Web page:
Gabon

Gabon: Violent winds DREF Operation No. MDRGA002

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Situation Report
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The International Federation's Disaster Relief Emergency Fund (DREF) is a source of un-earmarked money created by the Federation in 1985 to ensure that immediate financial support is available for Red Cross and Red Crescent response to emergencies. The DREF is a vital part of the International Federation's disaster response system and increases the ability of national societies to respond to disasters.

CHF 58'070 (USD 50,509 or EUR 38,186) has been allocated from the Federation's Disaster Relief Emergency Fund (DREF) to support the national society in delivering immediate assistance to some 800 beneficiaries. Unearmarked funds to repay DREF are encouraged.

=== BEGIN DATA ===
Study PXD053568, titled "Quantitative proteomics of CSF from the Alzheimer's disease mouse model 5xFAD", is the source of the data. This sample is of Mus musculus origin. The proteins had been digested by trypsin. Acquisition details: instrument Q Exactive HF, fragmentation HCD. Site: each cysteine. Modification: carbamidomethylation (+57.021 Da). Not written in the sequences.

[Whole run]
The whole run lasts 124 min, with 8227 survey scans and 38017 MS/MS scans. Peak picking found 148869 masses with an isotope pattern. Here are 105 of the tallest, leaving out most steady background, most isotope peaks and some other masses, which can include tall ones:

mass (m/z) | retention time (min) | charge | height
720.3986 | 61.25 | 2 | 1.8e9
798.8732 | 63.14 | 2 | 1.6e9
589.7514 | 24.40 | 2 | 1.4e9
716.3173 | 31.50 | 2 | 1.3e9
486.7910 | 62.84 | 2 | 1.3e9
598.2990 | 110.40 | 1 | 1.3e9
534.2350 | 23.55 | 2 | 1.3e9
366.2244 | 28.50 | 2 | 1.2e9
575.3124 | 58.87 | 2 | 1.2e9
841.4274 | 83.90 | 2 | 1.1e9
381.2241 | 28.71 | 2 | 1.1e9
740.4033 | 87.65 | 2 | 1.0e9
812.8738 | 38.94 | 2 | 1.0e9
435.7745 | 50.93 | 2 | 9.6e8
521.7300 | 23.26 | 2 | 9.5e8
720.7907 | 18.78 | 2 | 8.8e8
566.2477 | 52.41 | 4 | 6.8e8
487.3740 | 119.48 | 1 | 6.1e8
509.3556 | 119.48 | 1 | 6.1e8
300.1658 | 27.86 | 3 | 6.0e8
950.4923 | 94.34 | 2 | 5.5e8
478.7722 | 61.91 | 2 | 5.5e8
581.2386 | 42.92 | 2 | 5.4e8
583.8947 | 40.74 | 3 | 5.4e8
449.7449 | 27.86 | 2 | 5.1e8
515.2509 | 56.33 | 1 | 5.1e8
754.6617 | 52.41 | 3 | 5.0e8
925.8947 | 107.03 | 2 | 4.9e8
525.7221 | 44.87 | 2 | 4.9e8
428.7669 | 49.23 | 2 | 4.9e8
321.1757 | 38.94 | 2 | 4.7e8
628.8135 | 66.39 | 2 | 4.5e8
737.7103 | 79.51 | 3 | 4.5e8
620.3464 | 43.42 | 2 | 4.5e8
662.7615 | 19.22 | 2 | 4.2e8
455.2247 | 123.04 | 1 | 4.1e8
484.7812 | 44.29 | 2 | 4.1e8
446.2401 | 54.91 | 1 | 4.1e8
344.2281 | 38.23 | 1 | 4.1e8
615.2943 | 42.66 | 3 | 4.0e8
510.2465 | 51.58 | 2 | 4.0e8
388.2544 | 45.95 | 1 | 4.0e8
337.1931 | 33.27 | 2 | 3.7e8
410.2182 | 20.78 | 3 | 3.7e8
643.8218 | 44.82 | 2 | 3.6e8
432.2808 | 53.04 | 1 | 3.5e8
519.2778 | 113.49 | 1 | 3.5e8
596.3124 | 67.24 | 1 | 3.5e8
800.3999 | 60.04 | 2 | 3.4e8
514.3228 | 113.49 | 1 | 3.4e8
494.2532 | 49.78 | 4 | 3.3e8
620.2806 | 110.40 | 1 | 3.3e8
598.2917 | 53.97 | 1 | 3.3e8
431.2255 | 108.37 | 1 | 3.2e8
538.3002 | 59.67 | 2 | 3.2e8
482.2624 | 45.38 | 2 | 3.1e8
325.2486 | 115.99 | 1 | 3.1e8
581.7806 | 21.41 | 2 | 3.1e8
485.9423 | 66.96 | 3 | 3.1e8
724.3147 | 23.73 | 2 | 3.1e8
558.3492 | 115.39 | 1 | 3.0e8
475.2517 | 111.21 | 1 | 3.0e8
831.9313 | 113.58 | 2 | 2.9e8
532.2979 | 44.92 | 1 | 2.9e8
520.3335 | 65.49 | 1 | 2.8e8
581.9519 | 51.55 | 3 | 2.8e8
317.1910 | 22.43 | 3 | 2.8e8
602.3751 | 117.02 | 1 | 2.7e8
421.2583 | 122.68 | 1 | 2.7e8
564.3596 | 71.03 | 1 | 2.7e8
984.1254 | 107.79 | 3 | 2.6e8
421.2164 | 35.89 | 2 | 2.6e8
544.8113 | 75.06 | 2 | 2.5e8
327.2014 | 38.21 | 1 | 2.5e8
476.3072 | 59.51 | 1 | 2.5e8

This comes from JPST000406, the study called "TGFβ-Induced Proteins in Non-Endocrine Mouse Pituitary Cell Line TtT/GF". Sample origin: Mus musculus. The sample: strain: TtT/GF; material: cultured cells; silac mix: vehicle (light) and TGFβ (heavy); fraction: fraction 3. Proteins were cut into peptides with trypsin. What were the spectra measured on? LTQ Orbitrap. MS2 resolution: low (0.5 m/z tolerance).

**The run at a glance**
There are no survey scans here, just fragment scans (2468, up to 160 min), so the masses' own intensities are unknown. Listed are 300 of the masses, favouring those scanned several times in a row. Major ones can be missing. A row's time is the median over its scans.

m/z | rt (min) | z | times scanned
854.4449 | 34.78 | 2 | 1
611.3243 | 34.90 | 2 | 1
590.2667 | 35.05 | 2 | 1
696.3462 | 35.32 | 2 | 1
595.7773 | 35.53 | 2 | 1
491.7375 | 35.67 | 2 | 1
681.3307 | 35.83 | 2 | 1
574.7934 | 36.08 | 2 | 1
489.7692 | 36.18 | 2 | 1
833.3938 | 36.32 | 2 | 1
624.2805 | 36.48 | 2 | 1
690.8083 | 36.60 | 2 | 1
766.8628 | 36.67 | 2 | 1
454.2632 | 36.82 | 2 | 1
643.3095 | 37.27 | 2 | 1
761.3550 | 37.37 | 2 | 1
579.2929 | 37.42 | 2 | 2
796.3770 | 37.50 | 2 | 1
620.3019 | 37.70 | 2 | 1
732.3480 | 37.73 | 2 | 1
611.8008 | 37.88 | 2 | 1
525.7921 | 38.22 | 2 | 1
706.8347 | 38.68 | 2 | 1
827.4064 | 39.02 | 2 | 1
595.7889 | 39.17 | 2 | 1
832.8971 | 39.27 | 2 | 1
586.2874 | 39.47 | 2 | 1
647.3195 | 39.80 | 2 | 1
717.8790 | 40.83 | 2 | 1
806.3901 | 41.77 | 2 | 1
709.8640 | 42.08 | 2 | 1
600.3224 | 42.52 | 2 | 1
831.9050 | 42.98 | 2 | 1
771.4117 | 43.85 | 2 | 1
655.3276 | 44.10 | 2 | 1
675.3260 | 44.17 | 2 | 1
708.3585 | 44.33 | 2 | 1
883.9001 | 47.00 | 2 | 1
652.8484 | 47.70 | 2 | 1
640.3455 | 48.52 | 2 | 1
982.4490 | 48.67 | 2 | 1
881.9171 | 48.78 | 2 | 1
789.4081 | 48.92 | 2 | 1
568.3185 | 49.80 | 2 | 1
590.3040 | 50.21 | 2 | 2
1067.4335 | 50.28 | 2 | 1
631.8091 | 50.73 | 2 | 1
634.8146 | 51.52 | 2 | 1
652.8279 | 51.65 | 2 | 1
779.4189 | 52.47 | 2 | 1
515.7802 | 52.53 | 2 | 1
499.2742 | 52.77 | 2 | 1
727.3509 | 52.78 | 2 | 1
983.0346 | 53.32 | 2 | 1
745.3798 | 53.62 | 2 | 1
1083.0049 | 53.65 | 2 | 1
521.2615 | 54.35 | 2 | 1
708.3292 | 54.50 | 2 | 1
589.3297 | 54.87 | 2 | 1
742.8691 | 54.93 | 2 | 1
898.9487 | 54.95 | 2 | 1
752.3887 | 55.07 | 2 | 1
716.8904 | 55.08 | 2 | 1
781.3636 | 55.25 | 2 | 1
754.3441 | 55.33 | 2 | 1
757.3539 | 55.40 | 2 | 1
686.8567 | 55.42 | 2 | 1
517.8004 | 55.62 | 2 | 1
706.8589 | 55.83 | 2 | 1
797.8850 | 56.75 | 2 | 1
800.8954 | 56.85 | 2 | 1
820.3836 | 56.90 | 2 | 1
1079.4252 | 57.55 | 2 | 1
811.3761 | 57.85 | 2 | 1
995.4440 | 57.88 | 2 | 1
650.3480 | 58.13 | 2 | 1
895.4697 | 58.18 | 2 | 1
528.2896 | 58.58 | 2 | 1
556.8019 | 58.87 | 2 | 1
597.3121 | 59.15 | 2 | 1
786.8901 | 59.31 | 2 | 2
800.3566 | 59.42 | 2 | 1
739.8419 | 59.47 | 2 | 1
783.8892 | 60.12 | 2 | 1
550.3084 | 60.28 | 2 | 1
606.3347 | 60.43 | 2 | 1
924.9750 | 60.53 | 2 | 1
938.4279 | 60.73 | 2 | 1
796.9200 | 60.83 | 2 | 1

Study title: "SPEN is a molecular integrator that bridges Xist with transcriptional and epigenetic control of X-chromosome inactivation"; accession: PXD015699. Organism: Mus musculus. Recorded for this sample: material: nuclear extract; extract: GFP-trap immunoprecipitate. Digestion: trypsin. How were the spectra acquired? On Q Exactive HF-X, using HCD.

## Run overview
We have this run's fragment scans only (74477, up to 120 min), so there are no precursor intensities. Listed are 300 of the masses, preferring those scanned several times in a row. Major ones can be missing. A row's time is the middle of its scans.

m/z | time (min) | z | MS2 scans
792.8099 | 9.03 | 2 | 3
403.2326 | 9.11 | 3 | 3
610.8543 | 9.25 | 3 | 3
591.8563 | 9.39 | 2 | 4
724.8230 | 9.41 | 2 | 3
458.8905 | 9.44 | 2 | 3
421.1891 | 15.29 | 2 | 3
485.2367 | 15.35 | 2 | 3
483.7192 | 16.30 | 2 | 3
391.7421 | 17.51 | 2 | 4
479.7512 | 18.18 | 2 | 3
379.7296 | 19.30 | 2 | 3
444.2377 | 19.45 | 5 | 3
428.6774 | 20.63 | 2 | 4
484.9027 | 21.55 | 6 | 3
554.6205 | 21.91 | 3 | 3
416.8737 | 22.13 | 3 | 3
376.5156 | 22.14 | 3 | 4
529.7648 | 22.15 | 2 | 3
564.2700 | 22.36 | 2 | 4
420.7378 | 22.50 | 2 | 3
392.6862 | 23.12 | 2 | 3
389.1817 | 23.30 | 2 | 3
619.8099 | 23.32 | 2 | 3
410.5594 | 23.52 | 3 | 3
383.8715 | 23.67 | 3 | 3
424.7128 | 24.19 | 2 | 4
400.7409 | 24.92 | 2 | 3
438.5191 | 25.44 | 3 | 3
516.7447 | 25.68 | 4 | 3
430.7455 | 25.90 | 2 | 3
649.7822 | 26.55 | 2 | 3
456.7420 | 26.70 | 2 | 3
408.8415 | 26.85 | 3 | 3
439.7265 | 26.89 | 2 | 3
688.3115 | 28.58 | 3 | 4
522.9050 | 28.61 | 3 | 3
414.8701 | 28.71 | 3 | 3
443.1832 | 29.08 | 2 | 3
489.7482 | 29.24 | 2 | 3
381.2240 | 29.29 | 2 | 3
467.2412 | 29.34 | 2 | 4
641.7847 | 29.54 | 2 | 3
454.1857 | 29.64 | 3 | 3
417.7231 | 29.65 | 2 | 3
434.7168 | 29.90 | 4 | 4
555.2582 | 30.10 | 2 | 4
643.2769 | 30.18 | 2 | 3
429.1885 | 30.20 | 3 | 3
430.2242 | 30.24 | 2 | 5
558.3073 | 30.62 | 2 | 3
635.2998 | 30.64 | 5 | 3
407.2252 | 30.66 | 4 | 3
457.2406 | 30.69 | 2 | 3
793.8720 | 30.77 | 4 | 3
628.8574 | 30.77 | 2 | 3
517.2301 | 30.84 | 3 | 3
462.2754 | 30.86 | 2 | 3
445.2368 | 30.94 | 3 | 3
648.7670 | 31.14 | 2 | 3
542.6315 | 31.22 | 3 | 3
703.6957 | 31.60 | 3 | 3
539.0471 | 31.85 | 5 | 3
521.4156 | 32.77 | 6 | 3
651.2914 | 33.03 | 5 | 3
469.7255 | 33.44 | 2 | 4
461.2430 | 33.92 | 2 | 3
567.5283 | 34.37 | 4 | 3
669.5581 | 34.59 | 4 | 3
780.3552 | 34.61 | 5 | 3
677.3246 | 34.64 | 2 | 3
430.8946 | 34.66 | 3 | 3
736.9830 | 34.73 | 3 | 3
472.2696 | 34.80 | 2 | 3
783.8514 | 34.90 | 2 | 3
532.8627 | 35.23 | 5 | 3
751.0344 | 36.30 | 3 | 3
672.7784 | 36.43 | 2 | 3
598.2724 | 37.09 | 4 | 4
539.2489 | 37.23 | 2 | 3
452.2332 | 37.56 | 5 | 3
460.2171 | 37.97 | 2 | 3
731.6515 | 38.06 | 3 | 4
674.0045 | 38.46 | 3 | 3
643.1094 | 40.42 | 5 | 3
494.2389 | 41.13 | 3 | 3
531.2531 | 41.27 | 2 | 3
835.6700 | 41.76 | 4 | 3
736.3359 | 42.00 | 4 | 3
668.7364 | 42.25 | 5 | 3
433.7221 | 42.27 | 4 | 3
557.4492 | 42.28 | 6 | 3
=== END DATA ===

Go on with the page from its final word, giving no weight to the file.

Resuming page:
Summary: During the last three months, Gabon has been exposed to violent winds followed by floods. On the night of 05 to 06 April, 2009 again strong winds have been recorded in Mouila, headquarters of the Ngounie council and in Libreville. This new event worsened the situation of the victims who had not yet found solutions to the first damages they have faced. About 100 houses were initially destroyed (52 totally and 48 partially) within five localities across the country, including the capital Libreville. The number has increased to 150 houses, 58 completely destroyed and 92 partially. As a result, many families become homeless, and roofs of schools destroyed. The number of victims has considerably increased this month as compared to March. About 481 vulnerable people (pregnant women, children under five years and elderly) were initially recorded. However, after a field action by the president of the Gabonese Red Cross Society and a representative of the Ministry of disasters, statistics show that the number of victims has increased and children under 5 years and the elderly are most exposed to the severe cold in the temporary shelters. The number of the most vulnerable has almost doubled making it to be approximately 800 people (160 families). Moreover, the rains continue to fall in the country and if nothing is done urgently this might increase the risks of malaria among a population that is already afflicted. For the time being, despite local solidarity, the victims live in precarious conditions and need assistance. The most urgent needs of these 160 families relocated in schools and churches are: soap, kitchen sets, tarpaulins, treated mosquito nets, blankets and mats. This operation is expected to be implemented over three months, and will therefore be completed by July 2009; a Final Report will be made available three months after the end of the operation (by October 2009).